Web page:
49.~ S, approximately)

including its southern continuation through Chilo6 Island and Los Chonos Archipelago. Not all the basement rocks are on the coast, however; few small inliers are found as a series of upthrust blocks strewn along the western slope of the Andes (Fig. 1). South of about 46 ~ S the crystalline

it makes up the main body of the Coast Range,


C~5L. AGUtP.,tI2 "Textt.a Fel

1968. (;s,olfgico de Chile, So:ale 1 : J-,000,000


the Mapa

modiJied s Santiago,

an~[ slightly GooI6gicas,

de Invcstigaciones






ba.seuLezlt by of the

are~ts eft the; crystalJ[n~ published


Geologische l~m~dschau; Band


Fig. 1

F. GONZ~LEZ-BONOI~INOU. a. -- Metamorphic facies of the crystalline basement

belt, somewhat offset to the east, follows the fiord country along the western border of Chile between the Mesozoic-Cenozoic Andean belt on the east and the Upper Paleozoic sediments on the West. The basement metamorphies are, by and large, low-grade, semipelitic slates, phyllites and schists and, in parts, their hornfelsie derivatives. These rocks were until recently considered Precambrian in Northern and Central Chile, and Paleozoie in Southern Chile (see RuIz, 1965); according to later radiometrie data, however, at least most of the metamorphic basement in the former area would also be Paleozoic (see "Age"). The intrusive basement rocks are granites and granodiorites and their deri- vatives, and very minor proportion of basic and ultrabasie rocks. The oldest dated granitic rocks are Paleozoic; in fact, no Preeambrian rock of any kind has yet been reported from Chile.

Paleozoie (Devonian to Permian) rocks, essentially unmetamorphosed and/or fossiliferous, are exposed in relatively small areas at various lati- tudes. The correlation between these rocks and those of the crystalline basement is doubtful; usually, the metamorphics are considered older but, according to the chronological data available, there must be a con- siderable age overlap. The study of field relationships between the Paleo- zoic formations and the crystalline basement is hindered by the fact that the two units are generally apart from each other. The knowledge of the Chilean crystalline basement is scanty. Reviews of the main basement areas and rock types were published by Mv~oz Caisri (1950, 1956) and A~trial~E (1965). Observations on restricted areas were published by Mv~oz C~ISTI (1942, 1960, 1964; on Los Vilos, San Antonio, and Central Coast Range, respectively); AGUmRE (1967; LOS Choros); VEYL (1961; Concepei6n); ILLIES(1960; Valdivia); SALIOT(1968; Chilo6 Island); Rtrlz (1946; Province of Ays6n); KATZ (1962; Province of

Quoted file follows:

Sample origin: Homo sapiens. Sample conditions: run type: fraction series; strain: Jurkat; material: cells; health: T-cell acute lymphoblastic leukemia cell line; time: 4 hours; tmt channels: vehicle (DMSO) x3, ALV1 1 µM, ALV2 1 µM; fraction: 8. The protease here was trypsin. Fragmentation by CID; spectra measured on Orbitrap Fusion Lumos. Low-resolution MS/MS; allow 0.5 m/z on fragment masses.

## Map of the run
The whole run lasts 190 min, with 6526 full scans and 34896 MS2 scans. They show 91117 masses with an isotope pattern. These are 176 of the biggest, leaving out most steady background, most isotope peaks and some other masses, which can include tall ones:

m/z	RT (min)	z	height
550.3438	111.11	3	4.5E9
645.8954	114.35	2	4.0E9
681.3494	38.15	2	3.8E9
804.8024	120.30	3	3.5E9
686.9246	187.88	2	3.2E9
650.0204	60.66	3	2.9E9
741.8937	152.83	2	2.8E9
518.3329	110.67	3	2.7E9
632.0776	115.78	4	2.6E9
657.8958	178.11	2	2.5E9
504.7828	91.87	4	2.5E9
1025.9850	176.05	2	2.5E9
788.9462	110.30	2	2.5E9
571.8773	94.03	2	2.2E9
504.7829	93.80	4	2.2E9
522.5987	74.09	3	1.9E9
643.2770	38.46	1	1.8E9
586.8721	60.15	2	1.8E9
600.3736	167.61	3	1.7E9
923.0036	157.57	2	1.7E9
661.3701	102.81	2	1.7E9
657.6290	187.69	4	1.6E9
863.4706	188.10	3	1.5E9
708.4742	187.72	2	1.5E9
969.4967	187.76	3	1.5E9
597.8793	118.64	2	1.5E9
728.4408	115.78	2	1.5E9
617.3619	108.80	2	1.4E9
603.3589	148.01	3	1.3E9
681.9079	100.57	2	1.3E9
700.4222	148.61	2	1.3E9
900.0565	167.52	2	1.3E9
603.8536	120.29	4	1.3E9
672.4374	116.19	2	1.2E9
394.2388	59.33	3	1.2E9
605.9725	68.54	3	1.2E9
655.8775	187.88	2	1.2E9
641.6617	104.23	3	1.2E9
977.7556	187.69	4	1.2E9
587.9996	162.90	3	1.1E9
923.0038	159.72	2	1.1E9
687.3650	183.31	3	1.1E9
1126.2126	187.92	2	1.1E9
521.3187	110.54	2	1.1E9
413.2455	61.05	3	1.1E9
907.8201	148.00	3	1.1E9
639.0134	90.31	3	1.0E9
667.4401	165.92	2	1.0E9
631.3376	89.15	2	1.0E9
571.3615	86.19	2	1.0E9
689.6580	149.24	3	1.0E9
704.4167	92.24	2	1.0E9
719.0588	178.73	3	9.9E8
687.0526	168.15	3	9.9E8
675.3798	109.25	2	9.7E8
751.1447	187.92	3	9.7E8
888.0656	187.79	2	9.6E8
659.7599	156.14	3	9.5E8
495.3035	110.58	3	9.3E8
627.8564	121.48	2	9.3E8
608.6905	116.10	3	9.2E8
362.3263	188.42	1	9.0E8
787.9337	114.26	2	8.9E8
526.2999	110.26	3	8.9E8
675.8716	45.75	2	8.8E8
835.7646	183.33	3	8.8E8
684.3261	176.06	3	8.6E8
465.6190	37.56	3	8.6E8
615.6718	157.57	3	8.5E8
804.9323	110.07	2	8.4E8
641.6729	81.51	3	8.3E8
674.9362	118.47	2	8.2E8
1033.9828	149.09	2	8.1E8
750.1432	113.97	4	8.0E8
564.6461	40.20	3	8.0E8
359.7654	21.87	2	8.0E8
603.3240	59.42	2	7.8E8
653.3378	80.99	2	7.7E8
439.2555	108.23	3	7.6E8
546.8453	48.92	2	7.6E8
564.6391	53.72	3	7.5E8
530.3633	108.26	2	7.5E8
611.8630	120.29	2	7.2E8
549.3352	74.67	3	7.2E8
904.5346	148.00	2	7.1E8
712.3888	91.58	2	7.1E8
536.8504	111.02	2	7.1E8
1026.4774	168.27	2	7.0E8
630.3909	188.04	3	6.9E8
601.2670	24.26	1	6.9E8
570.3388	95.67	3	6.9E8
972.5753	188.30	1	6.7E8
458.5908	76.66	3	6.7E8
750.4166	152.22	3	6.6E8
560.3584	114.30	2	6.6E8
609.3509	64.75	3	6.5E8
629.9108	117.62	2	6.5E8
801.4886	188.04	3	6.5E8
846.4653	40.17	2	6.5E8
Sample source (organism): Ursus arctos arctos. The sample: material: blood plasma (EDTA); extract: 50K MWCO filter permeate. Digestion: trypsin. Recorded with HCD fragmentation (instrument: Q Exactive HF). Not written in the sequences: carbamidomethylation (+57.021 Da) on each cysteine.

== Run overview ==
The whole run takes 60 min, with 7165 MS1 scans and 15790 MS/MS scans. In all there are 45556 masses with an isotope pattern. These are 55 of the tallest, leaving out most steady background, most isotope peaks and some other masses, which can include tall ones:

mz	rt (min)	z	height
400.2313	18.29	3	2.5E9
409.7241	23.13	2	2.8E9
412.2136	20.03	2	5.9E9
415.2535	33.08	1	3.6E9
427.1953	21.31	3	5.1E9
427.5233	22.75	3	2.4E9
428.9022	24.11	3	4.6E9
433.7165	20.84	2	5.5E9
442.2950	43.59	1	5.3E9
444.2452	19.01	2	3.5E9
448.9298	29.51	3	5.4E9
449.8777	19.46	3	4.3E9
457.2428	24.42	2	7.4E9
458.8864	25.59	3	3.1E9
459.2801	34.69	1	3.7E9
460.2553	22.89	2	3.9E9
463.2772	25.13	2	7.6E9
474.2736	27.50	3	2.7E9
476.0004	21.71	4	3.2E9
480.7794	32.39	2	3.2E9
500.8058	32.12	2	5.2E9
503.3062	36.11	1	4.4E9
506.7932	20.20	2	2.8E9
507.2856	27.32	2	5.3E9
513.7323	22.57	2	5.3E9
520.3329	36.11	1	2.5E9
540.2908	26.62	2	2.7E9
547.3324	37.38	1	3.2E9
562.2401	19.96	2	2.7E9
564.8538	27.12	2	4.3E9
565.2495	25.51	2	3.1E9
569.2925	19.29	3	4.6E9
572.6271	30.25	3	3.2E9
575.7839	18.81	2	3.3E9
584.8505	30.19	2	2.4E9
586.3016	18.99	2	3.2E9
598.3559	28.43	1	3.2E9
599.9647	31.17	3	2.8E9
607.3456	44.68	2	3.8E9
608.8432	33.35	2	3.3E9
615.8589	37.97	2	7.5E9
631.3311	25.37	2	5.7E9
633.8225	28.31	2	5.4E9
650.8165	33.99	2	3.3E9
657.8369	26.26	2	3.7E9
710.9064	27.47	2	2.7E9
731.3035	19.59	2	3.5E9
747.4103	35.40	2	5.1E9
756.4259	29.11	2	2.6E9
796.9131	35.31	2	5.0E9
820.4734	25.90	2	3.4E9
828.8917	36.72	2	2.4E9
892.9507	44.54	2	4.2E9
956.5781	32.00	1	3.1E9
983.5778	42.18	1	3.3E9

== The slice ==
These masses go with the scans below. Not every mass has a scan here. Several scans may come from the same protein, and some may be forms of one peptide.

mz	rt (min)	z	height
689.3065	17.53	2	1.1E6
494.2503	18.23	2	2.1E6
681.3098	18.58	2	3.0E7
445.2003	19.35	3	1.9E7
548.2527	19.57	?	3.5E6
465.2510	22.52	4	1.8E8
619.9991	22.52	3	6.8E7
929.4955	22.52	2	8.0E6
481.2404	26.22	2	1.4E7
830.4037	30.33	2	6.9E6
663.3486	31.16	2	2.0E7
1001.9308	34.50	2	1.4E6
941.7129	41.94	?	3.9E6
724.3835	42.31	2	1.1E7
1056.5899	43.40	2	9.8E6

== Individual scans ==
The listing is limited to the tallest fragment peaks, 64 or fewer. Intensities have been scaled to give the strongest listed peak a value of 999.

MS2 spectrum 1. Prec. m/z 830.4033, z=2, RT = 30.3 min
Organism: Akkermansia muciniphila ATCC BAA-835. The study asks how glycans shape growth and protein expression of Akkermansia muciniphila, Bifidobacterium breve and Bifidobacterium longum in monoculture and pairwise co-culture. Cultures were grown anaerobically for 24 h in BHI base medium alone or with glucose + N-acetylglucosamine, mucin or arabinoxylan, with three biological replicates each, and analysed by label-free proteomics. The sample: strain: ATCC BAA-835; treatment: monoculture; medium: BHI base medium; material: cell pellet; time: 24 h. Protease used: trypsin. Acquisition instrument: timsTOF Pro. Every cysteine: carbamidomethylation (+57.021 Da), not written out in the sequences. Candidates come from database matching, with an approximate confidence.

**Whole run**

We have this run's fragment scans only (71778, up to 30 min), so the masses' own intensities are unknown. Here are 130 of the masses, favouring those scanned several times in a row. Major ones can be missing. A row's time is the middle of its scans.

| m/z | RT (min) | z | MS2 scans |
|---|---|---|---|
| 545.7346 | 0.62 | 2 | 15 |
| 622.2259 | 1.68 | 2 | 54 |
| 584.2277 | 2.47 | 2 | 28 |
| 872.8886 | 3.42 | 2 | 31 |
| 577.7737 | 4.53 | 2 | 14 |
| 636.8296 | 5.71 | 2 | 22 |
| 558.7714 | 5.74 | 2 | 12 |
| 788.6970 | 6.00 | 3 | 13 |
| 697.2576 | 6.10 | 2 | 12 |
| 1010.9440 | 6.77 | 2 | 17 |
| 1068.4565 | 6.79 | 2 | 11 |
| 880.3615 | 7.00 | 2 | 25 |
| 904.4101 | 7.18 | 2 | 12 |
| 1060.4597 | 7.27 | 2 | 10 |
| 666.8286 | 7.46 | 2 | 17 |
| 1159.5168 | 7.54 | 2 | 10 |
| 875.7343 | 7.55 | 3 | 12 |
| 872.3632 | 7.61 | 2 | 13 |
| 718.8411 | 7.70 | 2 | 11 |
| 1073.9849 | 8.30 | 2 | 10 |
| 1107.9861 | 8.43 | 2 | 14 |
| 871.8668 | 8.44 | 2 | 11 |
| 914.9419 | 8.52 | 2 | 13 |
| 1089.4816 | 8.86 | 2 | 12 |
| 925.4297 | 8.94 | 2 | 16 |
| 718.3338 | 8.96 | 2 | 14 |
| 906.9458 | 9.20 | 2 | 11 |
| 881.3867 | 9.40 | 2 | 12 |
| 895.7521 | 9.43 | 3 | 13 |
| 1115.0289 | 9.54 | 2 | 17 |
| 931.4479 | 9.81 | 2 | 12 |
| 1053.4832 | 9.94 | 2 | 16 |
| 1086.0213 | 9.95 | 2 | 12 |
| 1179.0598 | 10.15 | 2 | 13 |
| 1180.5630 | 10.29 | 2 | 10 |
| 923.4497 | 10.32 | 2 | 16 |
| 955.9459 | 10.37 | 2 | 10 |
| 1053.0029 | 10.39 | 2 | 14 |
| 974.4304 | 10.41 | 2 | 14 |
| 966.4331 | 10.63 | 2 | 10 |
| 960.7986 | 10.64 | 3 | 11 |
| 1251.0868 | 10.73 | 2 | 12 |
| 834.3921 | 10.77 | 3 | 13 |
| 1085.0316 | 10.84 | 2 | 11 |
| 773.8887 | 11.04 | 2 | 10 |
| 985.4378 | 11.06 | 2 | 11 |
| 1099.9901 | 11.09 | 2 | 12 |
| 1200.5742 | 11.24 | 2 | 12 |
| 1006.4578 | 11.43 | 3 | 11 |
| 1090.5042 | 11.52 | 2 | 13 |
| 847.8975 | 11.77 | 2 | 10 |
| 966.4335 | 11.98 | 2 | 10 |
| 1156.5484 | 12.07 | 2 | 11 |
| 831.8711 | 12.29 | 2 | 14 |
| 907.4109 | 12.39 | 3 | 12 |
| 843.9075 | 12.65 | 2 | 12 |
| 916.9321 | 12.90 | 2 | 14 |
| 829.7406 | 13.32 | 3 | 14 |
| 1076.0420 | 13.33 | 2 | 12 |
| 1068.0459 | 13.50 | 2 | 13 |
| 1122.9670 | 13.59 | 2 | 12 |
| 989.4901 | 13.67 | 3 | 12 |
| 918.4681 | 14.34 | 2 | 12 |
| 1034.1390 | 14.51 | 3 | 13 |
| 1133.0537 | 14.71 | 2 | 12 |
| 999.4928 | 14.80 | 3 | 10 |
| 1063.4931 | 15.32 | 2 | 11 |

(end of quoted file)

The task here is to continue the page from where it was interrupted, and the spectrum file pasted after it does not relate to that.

and KnANK (1982; Tierra del Fuego). More recently, one of the


authors (GoNZ~LEZ-BoNomNO, 1970) completed a study of the

metamorphic zones and series of the Coast Range of Central Chile be- tween 34 ~ and 41 ~ S.



(Vallenar, 28050 " S); G. ROESCHMANN(Mincha, 81 ~ 85' S); F. HERV~ (Val-

paraiso, 88 ~ 10' S, and Lake

(Fiord Martinez, 54~ 80' S). The authors are indebted to these geologists for such valuable information.














from the

following workers






General Carrera, 46~

The Antarctic territory is not included in the present review.




deeply indebted


Dr. B. LEvi for her


criticism during the preparation of the manuscript.

The metamorphic series in Central Chile

A study of the metamorphic belt in the Coast Range of Central Chile

1970) has revealed the presence of three different


metamorphic facies series, i.e. areas of progressive metamorphism charac-



terized by a distinctive succession of mineral zones and/or facies (Fig. 2). By far, the most extensive area is occupied by the Cur e p to series, which consists of three mineral zones, all within the greensehist facies, developed under intermediate- to high-pressure, and dynamothermal con- ditions. The P i e h i I e m u series shows seven zones and subzones grading from the greensehist facies to the granulite facies and was developed under low-to-intermediate-pressure conditions. The temperature gradients of these two series are opposite to each other. The third series --- N i r i- v i 1o series -- is essentially a thermal aureole of the Pa!eozoie granitic batholith, and has been formed at greater depth than those of the previous series. In the following sections, the principal characteristics of the three series are described, and an attempt is made to identify and classify the facies of the rest of the metamorphic areas of the country, according to the above three-fold scheme of facies series. Since the information available about mineral assemblages and zoning in most of these areas is insufficient, the proposed classification is only tentative and will un- doubtely be modified by future petrological studies. It is even quite possible that such studies will disclose the presence of other series in addition to the ones described here.

Intermediate- to high-pressure (Curepto) series General Statement

The intermediate-high pressure series, or Curepto series, has been mapped (GoNZALEZ-BONOItINO,1970) between 84 ~ and 41 ~ S, and re- cognized both south in the insular region of Patagonia, and north in isolated areas mostly along the coast up to Perti. The Curepto series in Central Chile comprises exclusively rocks of the greenschist facies, but higher temperature facies are represented in other areas.